3. Prerequisites and dependencies: Nothing works in isolation and not these technology trends too. While you read these reports, try to find what prerequisites and dependencies have been identified for successful adoption and implementation of these trends. Make sure you are not spending your time for too futuristic trends. (Obviously you will not find all these details in free version of reports which are meant to create hype. You may have to buy those at hefty costs…)

4. Hype to reality: Obviously trends take time to be reality. While reading 2014 trends it would be a good idea to look at 2011, 2012 and 2013 trends to find out what has become reality? Are there relevant case studies, noticeable business benefits and reference adoptions in real life? If not, how much additional time would it take and what are the hindrances? Has the technology trend become business reality or still hype? And do you find similarities between those trends and what have been listed in 2014 trends?

5. ROI and TCO considerations: You may probably find relevant use cases and reference case studies for a specific technology trend but ROI and TCO factors in the context of it are equally important. Hype and practical considerations are different and due considerations for ROI and TCO are must.

6. Critical brainstorming: Analysts and others who come up with such reports do industry study and obviously do their homework – no doubt about that. But it would be a great idea to critically brainstorm pros / cons / applicability / feasibility /etc within equal minded technology and business groups. Not necessarily analyst reports cover everything.

7. Too early – too late: There is always a debate around is it too early to adopt a technology trend before it become mature and OR/AND is it too late now as everyone else has adopted it? You have to take right judgment on what is too early and too late. There is no specific thumb rule. To be in a business, it has to be a right time decision though!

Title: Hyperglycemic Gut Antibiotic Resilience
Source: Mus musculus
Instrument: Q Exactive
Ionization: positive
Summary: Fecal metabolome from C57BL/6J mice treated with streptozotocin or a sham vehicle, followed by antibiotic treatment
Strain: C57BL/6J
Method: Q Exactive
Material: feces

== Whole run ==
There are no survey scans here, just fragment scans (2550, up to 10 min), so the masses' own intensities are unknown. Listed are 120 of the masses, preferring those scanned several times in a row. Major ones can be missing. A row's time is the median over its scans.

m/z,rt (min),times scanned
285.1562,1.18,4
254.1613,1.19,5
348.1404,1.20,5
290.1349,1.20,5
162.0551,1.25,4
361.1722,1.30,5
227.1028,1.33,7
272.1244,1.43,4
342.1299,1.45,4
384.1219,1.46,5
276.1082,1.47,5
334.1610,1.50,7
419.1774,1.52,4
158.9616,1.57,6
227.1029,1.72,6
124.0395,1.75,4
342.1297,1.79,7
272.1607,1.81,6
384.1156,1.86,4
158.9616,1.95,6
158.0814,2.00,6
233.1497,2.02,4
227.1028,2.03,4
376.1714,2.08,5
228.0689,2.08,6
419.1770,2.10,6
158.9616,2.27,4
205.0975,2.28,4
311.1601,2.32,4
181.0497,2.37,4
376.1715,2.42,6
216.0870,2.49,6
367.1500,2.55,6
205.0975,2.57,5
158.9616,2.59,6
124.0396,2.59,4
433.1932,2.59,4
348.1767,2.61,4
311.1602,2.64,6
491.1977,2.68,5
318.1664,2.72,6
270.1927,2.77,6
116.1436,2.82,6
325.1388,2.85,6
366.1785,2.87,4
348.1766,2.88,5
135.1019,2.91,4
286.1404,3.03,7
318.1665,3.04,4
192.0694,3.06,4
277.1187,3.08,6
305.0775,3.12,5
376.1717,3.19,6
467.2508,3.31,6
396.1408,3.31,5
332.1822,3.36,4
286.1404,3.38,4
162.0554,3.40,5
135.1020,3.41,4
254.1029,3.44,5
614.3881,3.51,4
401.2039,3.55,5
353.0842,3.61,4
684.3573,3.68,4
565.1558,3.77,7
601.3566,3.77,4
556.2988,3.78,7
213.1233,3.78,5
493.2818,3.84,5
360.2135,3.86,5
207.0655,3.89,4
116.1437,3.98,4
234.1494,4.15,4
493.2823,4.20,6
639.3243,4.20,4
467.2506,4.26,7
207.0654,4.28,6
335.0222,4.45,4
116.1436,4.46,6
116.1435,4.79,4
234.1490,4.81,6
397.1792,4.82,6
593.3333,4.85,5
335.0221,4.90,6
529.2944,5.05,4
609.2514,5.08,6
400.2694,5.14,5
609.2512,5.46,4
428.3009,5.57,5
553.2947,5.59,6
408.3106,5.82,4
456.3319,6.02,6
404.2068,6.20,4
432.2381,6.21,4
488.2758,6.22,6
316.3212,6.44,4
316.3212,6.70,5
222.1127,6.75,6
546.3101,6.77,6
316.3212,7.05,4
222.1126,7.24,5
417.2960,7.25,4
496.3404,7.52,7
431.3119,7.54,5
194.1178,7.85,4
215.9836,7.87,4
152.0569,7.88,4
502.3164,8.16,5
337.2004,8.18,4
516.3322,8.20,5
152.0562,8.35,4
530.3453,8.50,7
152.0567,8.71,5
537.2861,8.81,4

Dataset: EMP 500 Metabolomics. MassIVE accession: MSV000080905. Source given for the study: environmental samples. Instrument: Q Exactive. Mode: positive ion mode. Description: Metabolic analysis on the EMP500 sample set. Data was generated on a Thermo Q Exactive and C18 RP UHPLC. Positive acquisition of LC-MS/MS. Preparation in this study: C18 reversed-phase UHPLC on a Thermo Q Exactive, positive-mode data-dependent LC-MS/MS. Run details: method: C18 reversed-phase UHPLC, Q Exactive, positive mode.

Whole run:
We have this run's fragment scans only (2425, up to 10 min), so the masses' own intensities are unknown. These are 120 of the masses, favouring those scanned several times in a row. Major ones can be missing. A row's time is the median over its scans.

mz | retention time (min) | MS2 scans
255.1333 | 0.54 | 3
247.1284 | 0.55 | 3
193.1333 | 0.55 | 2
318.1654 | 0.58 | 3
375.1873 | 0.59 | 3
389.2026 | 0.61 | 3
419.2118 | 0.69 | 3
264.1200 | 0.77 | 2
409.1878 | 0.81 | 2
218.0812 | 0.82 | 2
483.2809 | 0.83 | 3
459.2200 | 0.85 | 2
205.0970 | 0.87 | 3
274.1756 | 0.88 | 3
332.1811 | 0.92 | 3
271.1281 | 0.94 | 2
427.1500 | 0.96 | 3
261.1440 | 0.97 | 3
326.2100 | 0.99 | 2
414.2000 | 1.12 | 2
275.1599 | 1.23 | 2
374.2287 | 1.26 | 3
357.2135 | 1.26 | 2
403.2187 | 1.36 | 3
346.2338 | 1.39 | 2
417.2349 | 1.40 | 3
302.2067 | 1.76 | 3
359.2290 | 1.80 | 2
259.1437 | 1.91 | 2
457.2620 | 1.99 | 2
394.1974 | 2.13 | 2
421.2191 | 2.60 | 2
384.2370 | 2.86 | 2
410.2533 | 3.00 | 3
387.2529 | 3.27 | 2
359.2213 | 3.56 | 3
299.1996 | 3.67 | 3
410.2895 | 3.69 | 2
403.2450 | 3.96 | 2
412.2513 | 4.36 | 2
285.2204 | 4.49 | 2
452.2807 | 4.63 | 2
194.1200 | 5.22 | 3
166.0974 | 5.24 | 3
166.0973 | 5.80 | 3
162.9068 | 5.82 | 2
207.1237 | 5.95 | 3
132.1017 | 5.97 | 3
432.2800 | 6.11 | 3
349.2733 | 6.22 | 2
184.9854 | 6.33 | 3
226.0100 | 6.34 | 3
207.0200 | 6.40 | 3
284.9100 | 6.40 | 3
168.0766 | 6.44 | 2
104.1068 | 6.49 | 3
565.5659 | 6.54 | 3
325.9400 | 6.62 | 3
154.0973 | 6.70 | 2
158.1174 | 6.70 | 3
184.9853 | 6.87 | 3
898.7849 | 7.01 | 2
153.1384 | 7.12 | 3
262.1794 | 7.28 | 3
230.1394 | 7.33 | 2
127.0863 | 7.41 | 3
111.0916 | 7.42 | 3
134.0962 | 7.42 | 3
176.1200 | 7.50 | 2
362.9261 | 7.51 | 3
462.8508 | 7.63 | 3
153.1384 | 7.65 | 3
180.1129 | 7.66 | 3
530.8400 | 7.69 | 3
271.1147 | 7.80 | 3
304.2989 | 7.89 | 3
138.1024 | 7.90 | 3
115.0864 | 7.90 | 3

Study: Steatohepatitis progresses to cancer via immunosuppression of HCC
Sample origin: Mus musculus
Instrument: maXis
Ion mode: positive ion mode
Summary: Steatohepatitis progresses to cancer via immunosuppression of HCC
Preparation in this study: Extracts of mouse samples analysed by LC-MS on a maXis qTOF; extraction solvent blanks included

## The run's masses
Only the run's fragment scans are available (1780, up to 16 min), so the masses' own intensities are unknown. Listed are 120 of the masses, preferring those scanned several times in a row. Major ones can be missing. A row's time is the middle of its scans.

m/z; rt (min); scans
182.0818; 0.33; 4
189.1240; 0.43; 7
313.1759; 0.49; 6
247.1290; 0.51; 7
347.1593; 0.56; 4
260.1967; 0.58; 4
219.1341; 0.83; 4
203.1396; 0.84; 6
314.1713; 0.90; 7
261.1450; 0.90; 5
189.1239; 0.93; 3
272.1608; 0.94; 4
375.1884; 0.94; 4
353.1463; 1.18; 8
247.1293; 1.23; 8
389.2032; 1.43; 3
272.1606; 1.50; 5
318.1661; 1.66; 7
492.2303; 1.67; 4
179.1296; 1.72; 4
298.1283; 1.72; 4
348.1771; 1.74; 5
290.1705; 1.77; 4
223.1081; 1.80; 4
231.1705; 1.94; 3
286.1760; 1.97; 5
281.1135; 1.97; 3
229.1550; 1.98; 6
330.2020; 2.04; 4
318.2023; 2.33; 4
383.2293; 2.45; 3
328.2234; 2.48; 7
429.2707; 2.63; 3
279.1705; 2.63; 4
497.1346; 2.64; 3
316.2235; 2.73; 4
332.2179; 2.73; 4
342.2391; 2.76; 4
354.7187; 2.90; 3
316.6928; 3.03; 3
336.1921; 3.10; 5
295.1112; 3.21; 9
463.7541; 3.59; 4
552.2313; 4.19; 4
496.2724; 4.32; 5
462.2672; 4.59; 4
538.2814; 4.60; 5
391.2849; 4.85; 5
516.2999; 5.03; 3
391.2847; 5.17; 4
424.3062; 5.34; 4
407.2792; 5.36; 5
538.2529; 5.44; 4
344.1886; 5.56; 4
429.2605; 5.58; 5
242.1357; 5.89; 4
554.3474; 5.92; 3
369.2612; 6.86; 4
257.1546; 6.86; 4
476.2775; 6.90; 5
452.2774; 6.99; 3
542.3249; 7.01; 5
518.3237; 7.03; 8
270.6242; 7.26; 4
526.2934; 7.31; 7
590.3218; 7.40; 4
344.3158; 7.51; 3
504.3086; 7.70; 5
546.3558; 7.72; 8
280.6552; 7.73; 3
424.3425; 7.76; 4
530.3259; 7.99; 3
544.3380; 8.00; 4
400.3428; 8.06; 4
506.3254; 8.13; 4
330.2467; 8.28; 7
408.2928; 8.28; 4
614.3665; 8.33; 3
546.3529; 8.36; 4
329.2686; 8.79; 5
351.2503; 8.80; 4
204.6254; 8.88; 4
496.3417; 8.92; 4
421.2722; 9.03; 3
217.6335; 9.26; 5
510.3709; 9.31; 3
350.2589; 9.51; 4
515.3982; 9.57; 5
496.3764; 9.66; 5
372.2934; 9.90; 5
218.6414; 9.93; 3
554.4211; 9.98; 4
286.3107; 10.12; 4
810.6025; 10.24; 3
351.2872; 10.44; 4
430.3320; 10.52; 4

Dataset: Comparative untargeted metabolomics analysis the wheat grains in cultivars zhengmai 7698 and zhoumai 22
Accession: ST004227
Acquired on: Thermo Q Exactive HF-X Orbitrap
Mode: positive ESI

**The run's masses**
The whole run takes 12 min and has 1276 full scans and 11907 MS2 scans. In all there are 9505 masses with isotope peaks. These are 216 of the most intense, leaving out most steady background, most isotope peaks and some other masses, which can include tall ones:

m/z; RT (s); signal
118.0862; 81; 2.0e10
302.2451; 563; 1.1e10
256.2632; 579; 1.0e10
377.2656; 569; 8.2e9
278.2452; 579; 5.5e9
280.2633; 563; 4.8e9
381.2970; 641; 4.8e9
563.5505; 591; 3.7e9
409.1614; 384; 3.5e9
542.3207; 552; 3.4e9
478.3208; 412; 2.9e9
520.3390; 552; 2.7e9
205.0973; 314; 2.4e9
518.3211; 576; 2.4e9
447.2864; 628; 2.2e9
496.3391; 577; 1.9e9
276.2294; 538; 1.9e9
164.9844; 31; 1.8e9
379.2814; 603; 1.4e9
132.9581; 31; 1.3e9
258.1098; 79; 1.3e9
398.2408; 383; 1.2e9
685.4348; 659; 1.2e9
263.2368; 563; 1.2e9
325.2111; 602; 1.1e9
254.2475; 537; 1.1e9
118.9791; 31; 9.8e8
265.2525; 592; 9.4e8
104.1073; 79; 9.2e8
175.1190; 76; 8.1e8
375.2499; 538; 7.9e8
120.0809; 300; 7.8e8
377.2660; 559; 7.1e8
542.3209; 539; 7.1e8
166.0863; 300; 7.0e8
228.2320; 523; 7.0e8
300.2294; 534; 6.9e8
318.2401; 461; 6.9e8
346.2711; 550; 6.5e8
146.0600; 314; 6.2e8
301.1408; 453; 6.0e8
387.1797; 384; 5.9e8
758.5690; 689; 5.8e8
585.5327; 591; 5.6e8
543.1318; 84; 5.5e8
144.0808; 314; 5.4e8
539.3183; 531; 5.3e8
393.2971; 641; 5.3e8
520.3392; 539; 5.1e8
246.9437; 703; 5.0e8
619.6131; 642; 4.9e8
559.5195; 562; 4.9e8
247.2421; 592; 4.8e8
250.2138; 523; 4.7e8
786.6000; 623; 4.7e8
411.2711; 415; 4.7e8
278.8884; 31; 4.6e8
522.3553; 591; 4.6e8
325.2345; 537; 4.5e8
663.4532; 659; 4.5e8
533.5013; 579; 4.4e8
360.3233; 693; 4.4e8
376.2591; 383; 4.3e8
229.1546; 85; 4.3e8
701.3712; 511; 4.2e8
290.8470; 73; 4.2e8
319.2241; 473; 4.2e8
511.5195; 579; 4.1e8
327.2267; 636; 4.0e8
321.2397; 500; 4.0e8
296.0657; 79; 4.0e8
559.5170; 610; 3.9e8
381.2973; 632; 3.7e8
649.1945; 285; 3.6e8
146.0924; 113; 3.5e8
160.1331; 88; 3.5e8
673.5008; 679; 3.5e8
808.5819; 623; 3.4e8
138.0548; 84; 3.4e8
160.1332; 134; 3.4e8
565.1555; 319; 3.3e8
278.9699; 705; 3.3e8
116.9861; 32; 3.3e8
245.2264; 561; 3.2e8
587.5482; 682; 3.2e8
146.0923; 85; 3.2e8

What other suggestion would you like to consider while reading 2014 technology trends?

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Note: All these blog posts and views mentioned in my personal blog are my own and NOT of my current and previous employers. I am NOT representing any of my organizations through this blog. This blog is just for sharing my personal views based on publicly available information related to interesting things happening in Technology area.

What keeps you motivated?

Every human feels motivated with either acknowledgement or appreciation of his / her contribution to certain task. No matter how senior or junior the person is in the organization, psychologically it is proved that appreciation and acknowledgement always helps in motivation.

But the question is do you know – what keeps you motivated? Please take a quick look at following options and select the best relevant option. (Please note, these options are close to each other so select the most appropriate one)

Appreciate you taking this poll!

Are we having FaceBerry (Facebook + BlackBerry) phone in 2014?

Facebook announced their Q3 results last week with all good news including revenue going up by 60% to $2.02 billion.  Of this revenue $1.8 billion is coming from advertising and almost half of that from mobile ads. (As you must have noticed, many ads are appearing on our FB pages this year… approximately 1 in 20 posts coming to us as news feed is an advertisementJ).  

In September 2012, Mark Zuckerberg had mentioned that building a phone is the wrong strategy for them.  With changing dynamics, Facebook understand importance of Mobile platform in its business model and did attempt introducing HTC First (Android device) in April 2013 with preloaded Facebook Home interface. Unfortunately that attempt was a major flop and AT&T had to drop price of HTC First to $0.99 after its debut.  There are different opinions on why HTC First failed but one of the reasons is – how many people really want their phones tightly coupled with Facebook?

After failure of HTC First, there were rumors that in June 2013, Mark met Samsung executives to build another Facebook branded smartphone but Samsung denied the offer considering HTC First failure.